But Arizona’s energy ties go deeper. According to the U.S. Energy Information Administration, fuels from petroleum – natural gas, gasoline, fuel oil and others – supplied about 58 percent of the energy Arizonans used in 2014.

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vote4energy  south-carolina  oil-and-natural-gas  offshore-development  states2016 

Mark Green

Mark Green
Posted August 10, 2016

Our blog series on the 50 states of energy continues today with South Carolina – another piece of the national energy equation whose sum is an American energy superpower, leading the world in oil and natural gas production.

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vote4energy  louisiana  energy-production  refineries  states2016 

Mark Green

Mark Green
Posted August 9, 2016

We kicked off our 50 states of energy blog post series on Monday with New Jersey. Over the next several weeks we’ll focus on the impacts of energy in each individual state – underscoring the reality that the United States as an energy superpower, leading the world in oil and natural gas production, is very much a sum of its energy parts. Today: Louisiana.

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new-jersey  refinieries  eia34  vote4energy  states2016 

Mark Green

Mark Green
Posted August 8, 2016

The United States is the world’s leading producer of oil and natural gas – a fact that reflects energy production in so many of the individual states. At the same time, as an energy nation every single state is involved in the broad, economically beneficial energy supply chain. Over the next few weeks we’ll take a look at the 50 states of energy, including their energy use profiles and specific energy issues in each state. Today we start with – New Jersey.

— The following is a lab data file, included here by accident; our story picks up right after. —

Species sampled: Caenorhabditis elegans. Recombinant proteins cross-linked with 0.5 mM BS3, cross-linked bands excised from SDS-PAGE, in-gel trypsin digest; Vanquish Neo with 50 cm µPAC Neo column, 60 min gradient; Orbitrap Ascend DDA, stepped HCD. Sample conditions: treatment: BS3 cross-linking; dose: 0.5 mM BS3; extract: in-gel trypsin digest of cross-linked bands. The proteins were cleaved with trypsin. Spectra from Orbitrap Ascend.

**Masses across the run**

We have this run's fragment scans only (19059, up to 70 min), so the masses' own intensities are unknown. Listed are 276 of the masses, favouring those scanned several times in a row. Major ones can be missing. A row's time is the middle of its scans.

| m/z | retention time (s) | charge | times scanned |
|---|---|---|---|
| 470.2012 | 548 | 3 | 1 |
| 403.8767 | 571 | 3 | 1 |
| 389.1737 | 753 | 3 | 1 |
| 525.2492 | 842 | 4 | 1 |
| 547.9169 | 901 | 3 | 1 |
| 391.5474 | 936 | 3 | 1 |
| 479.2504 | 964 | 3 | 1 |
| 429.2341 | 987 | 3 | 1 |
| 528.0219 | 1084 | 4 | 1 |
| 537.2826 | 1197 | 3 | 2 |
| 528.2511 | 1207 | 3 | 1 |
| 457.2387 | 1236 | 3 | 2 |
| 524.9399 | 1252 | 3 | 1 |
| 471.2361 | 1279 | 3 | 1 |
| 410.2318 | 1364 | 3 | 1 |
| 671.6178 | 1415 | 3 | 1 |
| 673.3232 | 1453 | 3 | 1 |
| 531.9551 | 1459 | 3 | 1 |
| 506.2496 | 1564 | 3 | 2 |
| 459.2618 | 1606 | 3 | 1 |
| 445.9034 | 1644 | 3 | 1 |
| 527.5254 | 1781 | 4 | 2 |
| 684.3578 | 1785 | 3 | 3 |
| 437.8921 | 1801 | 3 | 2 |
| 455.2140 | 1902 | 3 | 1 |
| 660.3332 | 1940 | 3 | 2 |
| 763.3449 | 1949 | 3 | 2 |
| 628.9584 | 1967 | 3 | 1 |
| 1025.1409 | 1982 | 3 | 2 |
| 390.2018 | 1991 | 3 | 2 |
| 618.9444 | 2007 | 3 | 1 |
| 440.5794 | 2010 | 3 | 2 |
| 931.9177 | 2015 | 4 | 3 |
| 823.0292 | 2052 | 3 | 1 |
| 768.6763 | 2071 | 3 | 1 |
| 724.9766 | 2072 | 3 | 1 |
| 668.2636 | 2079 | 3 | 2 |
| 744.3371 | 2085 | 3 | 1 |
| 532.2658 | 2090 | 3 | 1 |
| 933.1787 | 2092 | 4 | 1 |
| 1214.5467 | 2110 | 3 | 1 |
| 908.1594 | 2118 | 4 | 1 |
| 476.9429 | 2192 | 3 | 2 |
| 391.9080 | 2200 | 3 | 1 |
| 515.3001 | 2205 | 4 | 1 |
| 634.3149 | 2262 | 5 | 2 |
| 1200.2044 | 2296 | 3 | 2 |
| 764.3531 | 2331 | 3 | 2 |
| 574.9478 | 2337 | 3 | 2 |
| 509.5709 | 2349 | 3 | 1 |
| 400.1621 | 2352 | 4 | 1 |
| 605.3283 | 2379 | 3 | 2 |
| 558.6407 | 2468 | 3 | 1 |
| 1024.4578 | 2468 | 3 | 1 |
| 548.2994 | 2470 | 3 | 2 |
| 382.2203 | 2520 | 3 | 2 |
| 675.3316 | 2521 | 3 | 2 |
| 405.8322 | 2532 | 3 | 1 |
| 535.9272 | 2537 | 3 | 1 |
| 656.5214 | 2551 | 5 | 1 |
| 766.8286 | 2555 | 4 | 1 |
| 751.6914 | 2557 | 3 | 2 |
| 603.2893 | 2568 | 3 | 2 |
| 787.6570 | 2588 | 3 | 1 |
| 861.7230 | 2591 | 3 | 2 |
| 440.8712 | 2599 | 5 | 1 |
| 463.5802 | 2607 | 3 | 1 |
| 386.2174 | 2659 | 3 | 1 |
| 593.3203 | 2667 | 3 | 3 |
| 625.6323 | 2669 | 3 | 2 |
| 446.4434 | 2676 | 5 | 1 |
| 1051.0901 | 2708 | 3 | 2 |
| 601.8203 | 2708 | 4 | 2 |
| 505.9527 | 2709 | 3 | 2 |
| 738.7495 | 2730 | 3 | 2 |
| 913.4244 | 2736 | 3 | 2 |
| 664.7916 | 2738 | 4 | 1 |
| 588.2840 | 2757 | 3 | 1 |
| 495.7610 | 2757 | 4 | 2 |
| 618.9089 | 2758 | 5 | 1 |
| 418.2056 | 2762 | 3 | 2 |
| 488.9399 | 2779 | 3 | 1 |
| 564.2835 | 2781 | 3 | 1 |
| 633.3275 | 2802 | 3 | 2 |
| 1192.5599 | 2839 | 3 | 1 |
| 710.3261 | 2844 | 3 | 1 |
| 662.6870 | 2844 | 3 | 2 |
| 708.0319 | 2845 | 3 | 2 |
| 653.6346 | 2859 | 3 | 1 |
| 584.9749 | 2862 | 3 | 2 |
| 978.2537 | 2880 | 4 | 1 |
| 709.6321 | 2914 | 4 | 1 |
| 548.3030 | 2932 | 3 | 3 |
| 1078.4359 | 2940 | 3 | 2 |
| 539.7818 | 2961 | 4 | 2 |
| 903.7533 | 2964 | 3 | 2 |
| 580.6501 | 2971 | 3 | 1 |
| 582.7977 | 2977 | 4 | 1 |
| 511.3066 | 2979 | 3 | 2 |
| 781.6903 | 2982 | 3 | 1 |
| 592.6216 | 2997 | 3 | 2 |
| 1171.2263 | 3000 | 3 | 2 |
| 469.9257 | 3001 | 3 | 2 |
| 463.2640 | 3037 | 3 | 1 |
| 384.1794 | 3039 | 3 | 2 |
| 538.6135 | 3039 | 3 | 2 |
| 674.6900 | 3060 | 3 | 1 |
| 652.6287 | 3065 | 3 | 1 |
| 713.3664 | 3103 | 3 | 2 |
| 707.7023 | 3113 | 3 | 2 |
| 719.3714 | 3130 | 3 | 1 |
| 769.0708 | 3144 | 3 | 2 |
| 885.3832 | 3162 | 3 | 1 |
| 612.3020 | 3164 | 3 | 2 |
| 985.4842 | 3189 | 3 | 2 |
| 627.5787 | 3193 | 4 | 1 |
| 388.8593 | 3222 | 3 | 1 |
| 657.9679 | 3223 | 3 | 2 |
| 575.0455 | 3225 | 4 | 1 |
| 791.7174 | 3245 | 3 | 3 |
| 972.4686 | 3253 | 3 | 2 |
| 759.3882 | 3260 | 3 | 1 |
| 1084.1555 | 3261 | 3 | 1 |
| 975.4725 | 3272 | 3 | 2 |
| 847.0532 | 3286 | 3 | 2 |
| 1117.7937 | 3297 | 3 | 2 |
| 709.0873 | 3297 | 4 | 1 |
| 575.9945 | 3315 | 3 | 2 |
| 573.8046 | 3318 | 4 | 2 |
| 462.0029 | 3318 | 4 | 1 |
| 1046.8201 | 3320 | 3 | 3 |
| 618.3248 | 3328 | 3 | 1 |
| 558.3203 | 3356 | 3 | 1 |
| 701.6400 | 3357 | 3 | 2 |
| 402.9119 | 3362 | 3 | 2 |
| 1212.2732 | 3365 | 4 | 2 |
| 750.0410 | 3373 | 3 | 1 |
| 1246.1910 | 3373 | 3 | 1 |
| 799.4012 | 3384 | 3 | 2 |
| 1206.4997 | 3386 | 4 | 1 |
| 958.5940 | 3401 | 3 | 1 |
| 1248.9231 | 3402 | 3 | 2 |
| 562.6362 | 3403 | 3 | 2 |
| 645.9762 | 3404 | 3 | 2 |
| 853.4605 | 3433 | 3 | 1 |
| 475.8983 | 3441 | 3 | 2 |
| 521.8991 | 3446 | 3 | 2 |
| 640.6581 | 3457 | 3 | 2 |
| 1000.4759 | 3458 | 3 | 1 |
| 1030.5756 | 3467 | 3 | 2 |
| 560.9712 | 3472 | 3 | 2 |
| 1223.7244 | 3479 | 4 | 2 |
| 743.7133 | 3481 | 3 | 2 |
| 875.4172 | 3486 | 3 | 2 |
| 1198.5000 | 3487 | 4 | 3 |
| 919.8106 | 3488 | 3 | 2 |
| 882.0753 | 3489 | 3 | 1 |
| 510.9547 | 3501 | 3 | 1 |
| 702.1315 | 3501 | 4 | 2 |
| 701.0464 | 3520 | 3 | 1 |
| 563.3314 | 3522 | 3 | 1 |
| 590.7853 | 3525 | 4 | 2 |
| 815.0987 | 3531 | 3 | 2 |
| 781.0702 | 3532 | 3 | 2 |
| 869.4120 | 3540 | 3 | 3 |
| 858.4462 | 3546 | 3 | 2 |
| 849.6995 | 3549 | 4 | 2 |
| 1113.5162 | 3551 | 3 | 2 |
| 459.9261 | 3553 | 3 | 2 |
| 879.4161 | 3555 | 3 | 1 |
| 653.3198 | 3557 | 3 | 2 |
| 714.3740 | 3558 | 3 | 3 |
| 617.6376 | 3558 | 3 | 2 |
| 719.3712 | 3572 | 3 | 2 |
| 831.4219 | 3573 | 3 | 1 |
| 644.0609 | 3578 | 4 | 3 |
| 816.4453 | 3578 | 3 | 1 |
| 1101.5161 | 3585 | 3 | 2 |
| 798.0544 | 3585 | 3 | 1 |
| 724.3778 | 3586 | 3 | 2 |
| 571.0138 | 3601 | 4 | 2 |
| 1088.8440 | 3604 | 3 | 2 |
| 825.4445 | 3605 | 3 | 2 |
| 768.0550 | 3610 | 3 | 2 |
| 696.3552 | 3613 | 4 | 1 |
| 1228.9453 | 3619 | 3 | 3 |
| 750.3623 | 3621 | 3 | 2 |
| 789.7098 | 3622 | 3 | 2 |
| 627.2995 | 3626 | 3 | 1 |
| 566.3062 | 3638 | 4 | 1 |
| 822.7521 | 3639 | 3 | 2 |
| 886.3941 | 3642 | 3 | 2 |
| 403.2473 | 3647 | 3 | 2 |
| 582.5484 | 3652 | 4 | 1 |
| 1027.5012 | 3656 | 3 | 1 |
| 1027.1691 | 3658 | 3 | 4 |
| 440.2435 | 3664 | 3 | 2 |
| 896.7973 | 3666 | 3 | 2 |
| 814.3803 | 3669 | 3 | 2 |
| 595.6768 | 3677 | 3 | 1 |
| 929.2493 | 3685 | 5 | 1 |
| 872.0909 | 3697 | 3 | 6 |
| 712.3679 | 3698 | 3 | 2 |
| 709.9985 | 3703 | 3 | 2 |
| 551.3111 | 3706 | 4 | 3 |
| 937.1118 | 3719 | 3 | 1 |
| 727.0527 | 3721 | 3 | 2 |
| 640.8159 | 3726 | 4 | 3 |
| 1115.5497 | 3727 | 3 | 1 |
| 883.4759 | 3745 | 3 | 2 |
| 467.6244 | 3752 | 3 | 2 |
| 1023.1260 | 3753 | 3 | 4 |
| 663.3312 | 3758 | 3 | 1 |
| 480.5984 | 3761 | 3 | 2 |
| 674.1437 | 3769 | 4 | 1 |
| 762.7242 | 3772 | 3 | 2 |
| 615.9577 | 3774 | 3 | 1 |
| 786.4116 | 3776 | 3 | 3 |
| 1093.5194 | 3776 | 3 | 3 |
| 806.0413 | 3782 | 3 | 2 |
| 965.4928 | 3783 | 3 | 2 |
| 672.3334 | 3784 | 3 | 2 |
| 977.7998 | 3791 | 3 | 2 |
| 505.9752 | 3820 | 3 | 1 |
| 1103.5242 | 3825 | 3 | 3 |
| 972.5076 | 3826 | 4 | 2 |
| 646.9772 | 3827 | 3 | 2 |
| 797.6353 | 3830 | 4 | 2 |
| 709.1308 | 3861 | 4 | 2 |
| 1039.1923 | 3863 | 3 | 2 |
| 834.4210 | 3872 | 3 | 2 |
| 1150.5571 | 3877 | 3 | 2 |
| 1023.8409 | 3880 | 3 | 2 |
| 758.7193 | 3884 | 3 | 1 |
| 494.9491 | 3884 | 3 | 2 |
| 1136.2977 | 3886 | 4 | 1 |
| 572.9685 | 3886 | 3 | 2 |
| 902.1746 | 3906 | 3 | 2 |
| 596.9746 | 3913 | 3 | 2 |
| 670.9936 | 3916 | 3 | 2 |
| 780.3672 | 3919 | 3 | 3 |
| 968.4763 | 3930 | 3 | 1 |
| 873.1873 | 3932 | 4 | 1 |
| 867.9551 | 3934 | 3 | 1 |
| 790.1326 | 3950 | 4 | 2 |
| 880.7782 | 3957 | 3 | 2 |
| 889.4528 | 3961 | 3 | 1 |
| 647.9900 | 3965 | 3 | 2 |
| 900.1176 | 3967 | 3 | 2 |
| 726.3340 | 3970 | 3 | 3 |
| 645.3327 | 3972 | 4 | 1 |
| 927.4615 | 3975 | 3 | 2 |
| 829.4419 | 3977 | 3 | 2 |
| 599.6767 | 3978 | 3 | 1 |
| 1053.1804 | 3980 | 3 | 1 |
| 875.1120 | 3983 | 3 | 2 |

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education  energy-101  science  us-energy  vote4energy  everything  social-license-to-operate 

Kate Wallace

Kate Wallace
Posted August 4, 2016

Part of industry’s commitment to the country and its future growth and prosperity is supporting the educational needs of the next-generation workforce that will bring that future to life.

With experts saying much of that growth and prosperity – as well as the accompanying careers – will be built on a foundation of science, technology, engineering and math (STEM) education, a major part of industry’s outreach is focused on developing students’ interest in these topics as early as possible.